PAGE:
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Google Glass strikes back

Mike Elgan | Aug. 22, 2016
Mocked and shunned by society for wearing Google's dorky face upgrade, Google Glass fans were right all along

A couple of years ago, Google and Italian glasses giant Luxottica announced a partnership to develop Ray-Ban and Oakley sunglasses using Google Glass technology. When the first commercial Google Glass headsets ship, we can expect sunglasses from these companies as well. (Neither Google nor Luxottica immediately replied to my request for details on the current state of the partnership.)

Patents don't always reveal what types of products companies will actually ship, but Google's many Glass patents suggest ideas and directions. Last week, a new patent emerged showing a future version of Google Glass with some new features. One is the option to use standard rechargeable or disposable batteries -- AAA, AA or 9-volt. This would be valuable for people using Glass far away from electrical outlets, or without the time to charge between uses. The battery options sound to me like a stopgap to solve the problem of Glass's short battery life until better battery technology can be developed.

The same patent also shows a redesigned headset that may be more comfortable to wear. This is only the latest of many Google Glass patents that have emerged since the Explorer program.

How Google Glass has influenced technology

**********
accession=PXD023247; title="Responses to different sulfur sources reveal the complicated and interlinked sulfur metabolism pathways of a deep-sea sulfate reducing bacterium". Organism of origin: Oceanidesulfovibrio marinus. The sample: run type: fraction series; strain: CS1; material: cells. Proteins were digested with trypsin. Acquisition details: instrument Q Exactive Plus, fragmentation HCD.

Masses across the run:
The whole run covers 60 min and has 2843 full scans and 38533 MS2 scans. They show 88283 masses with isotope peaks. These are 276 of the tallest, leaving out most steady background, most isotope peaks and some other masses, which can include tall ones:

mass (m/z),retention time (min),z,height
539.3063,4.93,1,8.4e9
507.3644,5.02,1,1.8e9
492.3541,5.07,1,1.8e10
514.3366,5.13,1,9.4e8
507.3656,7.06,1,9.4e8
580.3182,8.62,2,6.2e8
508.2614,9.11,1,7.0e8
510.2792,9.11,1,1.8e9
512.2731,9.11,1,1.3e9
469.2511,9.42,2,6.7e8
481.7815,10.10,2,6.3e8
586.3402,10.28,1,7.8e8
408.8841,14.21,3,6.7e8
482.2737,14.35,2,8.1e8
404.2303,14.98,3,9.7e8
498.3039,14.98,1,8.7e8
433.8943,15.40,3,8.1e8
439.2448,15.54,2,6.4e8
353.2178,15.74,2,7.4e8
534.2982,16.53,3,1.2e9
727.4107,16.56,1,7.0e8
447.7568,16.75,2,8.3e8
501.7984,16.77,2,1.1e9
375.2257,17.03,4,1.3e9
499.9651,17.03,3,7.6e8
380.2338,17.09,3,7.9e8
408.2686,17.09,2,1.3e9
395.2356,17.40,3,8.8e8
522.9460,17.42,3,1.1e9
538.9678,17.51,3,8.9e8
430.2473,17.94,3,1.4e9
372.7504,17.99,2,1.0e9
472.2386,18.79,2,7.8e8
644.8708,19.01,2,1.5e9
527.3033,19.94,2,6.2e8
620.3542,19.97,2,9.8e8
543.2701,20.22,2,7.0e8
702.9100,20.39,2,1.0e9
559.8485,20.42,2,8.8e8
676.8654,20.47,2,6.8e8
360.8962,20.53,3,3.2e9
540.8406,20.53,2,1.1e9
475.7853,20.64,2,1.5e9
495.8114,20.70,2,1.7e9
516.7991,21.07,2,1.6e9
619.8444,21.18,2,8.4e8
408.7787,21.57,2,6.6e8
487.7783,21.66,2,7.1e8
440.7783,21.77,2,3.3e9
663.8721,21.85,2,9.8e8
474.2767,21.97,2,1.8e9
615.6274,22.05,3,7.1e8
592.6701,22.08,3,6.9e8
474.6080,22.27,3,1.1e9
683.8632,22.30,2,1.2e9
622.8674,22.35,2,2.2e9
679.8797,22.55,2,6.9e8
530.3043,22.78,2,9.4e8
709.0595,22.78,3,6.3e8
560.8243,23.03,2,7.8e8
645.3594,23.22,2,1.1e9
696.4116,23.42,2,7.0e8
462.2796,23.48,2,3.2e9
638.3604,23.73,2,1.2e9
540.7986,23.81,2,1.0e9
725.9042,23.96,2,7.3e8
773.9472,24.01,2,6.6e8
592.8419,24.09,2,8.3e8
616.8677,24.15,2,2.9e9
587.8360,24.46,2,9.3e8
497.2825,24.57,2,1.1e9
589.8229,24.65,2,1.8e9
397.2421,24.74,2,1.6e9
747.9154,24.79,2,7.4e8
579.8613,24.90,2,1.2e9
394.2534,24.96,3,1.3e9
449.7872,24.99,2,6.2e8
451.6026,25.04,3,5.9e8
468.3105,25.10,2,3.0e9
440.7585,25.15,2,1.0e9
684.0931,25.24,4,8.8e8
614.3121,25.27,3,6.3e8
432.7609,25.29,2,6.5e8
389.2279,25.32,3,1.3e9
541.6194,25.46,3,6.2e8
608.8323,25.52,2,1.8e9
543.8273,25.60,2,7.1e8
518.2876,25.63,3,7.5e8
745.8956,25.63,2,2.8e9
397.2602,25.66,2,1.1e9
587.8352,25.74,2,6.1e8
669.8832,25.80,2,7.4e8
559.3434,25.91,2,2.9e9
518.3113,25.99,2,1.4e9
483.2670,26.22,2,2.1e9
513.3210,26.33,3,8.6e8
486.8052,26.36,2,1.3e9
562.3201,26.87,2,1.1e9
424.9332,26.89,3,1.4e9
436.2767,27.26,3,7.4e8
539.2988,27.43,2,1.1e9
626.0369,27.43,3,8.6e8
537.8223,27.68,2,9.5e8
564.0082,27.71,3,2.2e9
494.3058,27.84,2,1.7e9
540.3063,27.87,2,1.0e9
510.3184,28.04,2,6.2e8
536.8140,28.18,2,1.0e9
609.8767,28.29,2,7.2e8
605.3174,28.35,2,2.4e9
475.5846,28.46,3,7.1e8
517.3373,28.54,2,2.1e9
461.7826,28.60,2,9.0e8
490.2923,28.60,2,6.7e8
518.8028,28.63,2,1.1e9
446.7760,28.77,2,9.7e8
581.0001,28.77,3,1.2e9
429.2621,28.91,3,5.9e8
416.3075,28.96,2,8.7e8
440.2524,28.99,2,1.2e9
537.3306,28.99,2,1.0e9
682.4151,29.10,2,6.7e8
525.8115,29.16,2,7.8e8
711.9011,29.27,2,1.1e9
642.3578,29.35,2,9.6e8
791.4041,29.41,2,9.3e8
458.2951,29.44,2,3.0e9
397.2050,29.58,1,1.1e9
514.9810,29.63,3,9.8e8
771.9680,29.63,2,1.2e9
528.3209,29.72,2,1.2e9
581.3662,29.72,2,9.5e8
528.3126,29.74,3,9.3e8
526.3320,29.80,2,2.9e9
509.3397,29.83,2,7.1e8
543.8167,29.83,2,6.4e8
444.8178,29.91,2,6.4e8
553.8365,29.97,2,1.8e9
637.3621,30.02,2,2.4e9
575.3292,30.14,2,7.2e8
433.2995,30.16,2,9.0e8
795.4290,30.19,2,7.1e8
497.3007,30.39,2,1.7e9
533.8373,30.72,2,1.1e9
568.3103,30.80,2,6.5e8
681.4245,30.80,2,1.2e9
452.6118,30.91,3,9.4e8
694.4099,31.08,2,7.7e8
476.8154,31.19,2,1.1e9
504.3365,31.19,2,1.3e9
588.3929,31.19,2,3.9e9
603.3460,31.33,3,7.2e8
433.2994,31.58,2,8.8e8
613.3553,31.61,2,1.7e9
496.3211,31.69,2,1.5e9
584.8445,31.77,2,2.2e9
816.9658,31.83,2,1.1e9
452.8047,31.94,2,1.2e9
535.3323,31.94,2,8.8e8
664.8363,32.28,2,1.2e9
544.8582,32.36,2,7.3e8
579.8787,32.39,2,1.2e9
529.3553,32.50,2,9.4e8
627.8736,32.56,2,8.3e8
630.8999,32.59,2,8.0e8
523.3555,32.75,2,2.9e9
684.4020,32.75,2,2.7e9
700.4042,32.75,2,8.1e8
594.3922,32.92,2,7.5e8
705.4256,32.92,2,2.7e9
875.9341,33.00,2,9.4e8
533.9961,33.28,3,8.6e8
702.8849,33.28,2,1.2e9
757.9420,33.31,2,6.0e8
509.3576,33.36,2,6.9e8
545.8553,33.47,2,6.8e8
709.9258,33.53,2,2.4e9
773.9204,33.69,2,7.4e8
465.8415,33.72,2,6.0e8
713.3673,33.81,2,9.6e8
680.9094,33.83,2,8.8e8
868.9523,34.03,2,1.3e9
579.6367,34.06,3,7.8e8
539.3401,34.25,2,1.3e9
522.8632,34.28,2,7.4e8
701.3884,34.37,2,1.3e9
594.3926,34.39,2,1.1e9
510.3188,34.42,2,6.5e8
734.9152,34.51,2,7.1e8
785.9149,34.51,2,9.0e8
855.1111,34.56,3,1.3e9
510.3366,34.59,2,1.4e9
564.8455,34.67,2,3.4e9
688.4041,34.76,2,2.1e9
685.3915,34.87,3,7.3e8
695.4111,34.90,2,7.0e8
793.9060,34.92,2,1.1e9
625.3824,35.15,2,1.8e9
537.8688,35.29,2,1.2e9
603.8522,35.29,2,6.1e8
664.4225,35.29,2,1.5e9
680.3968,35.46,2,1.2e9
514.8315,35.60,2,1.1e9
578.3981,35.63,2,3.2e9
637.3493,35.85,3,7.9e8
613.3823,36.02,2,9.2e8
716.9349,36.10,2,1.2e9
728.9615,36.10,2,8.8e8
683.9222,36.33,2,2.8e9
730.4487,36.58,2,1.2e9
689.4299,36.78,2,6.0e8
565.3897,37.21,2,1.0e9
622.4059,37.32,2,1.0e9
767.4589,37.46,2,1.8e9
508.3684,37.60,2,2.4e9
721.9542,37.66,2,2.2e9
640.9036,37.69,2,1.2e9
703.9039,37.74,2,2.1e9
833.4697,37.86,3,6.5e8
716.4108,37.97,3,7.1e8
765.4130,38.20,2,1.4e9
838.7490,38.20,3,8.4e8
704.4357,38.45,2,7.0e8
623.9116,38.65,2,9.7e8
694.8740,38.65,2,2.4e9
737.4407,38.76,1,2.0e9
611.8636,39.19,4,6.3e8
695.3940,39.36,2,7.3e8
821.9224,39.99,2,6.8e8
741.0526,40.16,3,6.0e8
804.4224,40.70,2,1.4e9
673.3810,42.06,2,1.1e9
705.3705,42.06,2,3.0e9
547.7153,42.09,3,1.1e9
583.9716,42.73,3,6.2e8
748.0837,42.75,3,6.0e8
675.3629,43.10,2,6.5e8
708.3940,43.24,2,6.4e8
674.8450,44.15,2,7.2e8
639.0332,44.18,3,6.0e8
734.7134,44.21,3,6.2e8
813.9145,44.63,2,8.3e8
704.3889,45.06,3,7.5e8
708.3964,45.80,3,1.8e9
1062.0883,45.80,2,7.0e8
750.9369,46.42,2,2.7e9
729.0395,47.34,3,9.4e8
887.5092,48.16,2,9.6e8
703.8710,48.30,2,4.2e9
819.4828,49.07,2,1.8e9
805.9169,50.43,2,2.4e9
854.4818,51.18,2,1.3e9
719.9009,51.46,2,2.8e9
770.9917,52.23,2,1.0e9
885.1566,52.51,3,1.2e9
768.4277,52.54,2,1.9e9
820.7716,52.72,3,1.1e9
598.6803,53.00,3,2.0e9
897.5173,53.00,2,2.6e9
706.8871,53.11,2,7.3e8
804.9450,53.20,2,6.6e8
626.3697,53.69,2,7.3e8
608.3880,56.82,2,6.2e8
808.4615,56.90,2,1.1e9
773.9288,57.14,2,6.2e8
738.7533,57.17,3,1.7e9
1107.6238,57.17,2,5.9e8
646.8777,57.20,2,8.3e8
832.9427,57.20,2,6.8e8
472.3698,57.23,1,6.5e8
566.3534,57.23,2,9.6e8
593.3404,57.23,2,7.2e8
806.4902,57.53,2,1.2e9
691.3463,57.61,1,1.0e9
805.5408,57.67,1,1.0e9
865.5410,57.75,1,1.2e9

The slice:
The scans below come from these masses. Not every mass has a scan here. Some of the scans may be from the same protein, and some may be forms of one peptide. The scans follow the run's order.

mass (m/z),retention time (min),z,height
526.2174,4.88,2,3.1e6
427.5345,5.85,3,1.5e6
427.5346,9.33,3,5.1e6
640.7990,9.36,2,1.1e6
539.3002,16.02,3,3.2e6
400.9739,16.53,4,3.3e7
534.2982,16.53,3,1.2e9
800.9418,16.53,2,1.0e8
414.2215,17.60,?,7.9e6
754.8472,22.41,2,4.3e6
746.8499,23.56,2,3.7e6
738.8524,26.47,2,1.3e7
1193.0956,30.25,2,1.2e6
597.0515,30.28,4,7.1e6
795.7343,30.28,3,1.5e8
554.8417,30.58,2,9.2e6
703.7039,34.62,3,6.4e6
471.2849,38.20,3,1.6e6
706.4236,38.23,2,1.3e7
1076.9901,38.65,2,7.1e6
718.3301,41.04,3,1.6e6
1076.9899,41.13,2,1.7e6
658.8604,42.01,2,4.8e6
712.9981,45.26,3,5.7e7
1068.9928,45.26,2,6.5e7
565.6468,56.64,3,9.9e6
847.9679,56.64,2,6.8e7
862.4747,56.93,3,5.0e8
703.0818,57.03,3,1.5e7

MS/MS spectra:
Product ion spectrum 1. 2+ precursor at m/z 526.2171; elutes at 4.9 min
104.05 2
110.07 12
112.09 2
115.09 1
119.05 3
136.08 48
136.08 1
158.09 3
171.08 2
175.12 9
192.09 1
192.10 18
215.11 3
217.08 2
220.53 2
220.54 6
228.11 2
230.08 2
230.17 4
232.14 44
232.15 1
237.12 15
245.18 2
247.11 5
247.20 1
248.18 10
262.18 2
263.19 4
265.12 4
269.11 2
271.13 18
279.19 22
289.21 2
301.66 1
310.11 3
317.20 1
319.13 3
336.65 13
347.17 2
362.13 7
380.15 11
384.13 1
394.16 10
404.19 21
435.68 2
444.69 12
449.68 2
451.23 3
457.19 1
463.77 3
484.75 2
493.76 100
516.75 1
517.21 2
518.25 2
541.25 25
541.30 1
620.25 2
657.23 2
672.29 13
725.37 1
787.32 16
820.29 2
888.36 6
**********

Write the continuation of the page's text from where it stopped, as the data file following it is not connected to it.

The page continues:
With its Glass initiative, Google pioneered and popularized the use of smart glasses, and the effort is now having an impact in other markets.

The U.S. women's track cyclists won a silver medal at the Rio Olympics. One of their advantages was Google Glass-like Solos smart cycling glasses, which they used for training. The special sunglasses feature heads-up displays that provide real-time stats, so the cyclists can track their performances without taking their eyes off the road.

Heads-up displays that work similar to the Google Glass version are coming out for all kinds of sports, including skiing and scuba diving.

The consumer market will be affected as well.

One of the best uses of Google Glass was the camera, which you could activate with a button, a touchpad or a voice command, or by simply winking your eye. A product now being crowdfunded in Japan called the Blincam emulates that feature. The Blincam itself is a camera that clips on the side of a pair of regular glasses or sunglasses. When it detects a blink, it takes a picture, then uploads it to your phone via Bluetooth. The company plans to demo the product for the first time at TechCrunch Disrupt in September and sell it on Amazon and elsewhere next year.

I believe the experiential live video trend I talked about recently in this space will drive huge demand for eye-level cameras, including consumer versions of Google Glass as well as copycat products.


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